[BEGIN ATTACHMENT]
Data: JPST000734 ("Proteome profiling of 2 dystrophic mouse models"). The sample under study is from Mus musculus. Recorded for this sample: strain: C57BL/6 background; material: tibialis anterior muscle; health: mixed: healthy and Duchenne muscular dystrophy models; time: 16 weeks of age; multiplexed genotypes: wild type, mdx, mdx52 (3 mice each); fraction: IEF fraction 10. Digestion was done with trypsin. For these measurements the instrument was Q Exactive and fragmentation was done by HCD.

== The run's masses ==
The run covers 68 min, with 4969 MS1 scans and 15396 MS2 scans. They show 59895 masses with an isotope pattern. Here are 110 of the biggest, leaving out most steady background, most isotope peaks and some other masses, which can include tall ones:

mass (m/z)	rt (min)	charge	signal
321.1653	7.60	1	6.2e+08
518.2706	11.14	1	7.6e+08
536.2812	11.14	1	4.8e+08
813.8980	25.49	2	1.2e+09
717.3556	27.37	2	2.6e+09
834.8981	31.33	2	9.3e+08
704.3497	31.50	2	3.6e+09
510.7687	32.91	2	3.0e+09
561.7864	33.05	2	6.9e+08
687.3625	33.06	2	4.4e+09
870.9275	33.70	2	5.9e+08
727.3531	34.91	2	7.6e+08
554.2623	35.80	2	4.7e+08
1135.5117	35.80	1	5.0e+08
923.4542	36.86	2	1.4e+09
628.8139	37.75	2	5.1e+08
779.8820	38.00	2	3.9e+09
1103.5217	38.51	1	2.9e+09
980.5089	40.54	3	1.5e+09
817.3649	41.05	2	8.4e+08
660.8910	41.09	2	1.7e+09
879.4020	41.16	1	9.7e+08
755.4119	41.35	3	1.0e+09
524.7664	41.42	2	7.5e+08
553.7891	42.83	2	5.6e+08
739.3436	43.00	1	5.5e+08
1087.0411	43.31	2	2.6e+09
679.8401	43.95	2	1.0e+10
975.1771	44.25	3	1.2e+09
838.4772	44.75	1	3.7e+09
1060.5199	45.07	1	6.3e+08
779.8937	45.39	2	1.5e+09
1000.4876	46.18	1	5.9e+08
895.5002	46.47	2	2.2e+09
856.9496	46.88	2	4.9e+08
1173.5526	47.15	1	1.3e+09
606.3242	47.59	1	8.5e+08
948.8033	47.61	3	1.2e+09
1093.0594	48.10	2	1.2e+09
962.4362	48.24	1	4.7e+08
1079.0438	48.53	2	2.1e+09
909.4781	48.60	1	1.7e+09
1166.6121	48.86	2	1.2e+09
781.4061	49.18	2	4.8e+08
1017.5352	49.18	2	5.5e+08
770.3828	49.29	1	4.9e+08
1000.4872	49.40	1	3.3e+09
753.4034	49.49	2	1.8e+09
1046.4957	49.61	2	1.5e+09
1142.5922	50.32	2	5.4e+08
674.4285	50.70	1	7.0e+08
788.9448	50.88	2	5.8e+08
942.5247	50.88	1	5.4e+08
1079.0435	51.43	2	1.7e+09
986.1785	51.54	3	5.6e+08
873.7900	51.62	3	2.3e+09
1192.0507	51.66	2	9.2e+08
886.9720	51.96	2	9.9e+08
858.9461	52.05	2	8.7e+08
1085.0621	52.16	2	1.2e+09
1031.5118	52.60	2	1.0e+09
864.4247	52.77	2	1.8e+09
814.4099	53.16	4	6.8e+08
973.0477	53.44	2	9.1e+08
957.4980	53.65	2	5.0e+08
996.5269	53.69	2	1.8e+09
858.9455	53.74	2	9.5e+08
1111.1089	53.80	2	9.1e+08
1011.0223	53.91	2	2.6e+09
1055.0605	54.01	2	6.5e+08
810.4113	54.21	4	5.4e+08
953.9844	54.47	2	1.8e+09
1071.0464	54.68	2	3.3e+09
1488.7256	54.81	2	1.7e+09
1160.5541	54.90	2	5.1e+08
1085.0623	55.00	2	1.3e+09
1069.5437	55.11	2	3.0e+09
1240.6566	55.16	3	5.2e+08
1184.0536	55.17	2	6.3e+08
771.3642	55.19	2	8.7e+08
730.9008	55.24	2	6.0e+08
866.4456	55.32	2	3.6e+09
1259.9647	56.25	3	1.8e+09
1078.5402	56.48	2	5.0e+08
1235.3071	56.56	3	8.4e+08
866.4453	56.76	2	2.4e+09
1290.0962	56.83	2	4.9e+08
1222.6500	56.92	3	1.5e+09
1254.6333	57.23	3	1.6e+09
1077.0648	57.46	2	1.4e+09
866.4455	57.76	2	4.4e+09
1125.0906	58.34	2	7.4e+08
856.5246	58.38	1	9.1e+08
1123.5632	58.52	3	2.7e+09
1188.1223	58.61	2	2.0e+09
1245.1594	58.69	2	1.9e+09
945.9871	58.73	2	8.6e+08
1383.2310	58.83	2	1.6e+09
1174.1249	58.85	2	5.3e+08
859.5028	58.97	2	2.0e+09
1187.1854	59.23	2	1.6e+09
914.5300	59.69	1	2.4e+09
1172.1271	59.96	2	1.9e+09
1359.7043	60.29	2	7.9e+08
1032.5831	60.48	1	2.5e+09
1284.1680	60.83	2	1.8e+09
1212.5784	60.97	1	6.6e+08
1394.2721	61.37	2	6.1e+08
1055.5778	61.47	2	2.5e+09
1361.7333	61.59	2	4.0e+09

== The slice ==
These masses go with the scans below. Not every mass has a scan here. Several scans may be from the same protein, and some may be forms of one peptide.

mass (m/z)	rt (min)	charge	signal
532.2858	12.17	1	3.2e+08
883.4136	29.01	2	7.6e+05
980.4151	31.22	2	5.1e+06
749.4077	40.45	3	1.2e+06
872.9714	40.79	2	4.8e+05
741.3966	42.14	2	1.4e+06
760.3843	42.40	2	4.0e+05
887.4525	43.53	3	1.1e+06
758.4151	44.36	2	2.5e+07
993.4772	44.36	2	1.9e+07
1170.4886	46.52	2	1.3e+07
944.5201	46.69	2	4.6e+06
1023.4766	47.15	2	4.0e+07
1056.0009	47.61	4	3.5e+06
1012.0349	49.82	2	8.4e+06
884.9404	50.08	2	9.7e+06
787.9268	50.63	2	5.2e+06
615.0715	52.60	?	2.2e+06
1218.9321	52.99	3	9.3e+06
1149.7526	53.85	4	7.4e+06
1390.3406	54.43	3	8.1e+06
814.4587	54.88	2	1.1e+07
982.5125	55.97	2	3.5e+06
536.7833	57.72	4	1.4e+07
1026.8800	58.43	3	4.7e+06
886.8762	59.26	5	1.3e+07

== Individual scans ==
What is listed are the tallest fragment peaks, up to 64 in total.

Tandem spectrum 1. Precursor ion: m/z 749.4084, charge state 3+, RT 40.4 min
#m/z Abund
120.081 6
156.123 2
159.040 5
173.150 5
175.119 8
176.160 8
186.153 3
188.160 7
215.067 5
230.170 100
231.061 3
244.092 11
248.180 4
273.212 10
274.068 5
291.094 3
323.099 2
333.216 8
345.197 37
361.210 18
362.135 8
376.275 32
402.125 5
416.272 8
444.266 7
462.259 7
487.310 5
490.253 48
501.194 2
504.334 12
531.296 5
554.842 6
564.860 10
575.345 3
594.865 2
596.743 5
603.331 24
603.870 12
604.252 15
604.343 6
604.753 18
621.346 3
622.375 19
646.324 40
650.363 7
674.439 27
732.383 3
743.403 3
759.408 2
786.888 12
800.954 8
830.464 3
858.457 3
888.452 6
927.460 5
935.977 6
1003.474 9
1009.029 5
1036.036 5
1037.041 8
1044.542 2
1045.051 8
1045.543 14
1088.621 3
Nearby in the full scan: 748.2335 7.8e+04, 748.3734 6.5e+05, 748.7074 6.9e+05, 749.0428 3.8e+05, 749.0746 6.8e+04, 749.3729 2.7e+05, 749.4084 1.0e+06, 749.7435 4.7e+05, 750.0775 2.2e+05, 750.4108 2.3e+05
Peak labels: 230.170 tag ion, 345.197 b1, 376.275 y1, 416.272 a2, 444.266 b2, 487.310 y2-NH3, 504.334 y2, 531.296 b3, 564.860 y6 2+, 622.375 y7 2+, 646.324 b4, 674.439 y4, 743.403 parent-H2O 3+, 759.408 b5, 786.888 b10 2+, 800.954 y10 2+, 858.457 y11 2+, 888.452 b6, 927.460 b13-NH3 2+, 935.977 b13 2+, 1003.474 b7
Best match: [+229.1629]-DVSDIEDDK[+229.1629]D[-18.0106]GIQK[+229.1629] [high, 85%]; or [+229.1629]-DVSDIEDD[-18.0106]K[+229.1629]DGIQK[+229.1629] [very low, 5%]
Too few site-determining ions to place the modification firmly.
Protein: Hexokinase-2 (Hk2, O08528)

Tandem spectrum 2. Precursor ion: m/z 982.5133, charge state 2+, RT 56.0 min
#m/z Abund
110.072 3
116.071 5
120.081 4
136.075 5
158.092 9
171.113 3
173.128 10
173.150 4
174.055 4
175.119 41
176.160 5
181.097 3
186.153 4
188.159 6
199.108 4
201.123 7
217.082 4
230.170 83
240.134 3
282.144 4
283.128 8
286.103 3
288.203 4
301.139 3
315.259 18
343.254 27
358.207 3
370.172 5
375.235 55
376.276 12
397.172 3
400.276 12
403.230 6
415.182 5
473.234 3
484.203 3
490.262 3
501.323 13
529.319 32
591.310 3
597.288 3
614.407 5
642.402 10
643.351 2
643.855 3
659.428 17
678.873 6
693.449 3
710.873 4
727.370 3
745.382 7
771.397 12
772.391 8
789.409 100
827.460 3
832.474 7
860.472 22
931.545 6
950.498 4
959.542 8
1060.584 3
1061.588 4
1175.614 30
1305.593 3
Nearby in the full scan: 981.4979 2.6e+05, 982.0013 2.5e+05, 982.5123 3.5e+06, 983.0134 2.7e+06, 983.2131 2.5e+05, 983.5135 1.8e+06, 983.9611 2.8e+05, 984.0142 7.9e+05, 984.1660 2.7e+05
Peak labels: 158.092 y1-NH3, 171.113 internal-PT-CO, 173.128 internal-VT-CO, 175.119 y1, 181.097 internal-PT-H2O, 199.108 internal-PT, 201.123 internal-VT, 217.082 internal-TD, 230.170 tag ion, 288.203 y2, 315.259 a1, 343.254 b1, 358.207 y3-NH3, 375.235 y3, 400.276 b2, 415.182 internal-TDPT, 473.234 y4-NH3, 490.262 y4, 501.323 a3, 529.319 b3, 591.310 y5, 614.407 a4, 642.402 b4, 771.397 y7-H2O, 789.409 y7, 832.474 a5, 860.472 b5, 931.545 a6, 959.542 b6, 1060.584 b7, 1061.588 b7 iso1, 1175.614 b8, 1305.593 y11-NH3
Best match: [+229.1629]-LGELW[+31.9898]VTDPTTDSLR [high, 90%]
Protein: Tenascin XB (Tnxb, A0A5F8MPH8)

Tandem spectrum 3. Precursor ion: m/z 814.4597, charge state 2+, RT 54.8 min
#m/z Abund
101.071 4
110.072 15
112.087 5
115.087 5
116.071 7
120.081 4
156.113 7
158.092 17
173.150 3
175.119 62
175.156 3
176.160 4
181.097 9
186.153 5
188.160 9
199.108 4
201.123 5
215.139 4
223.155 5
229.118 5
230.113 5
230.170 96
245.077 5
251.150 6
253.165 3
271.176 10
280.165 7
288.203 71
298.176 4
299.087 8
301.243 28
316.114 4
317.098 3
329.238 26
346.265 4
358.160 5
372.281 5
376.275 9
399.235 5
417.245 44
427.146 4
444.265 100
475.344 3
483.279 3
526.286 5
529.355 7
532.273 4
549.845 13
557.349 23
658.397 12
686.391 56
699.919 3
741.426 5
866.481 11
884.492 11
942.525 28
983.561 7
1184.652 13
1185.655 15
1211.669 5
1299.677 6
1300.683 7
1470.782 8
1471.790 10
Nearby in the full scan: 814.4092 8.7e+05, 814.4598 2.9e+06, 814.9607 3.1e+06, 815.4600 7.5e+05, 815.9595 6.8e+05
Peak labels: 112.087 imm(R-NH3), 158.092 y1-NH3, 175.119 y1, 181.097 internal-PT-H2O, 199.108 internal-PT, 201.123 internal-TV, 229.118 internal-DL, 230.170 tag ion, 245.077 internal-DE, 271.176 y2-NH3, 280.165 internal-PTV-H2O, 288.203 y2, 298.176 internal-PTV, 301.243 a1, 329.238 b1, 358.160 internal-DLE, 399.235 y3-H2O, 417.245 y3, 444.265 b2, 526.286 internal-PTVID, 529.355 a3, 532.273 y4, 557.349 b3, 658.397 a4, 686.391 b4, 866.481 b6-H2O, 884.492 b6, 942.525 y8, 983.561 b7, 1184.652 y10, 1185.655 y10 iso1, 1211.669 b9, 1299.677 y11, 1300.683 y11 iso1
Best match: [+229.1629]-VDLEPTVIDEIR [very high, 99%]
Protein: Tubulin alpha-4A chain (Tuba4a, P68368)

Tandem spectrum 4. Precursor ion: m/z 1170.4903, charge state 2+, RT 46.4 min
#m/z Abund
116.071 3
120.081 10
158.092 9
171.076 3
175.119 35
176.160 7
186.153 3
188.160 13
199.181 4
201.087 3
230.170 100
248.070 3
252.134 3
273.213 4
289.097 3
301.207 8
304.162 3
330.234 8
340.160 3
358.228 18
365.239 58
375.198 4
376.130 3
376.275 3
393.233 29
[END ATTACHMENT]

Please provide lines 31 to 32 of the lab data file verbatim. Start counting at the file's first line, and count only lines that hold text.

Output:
1087.0411	43.31	2	2.6e+09
679.8401	43.95	2	1.0e+10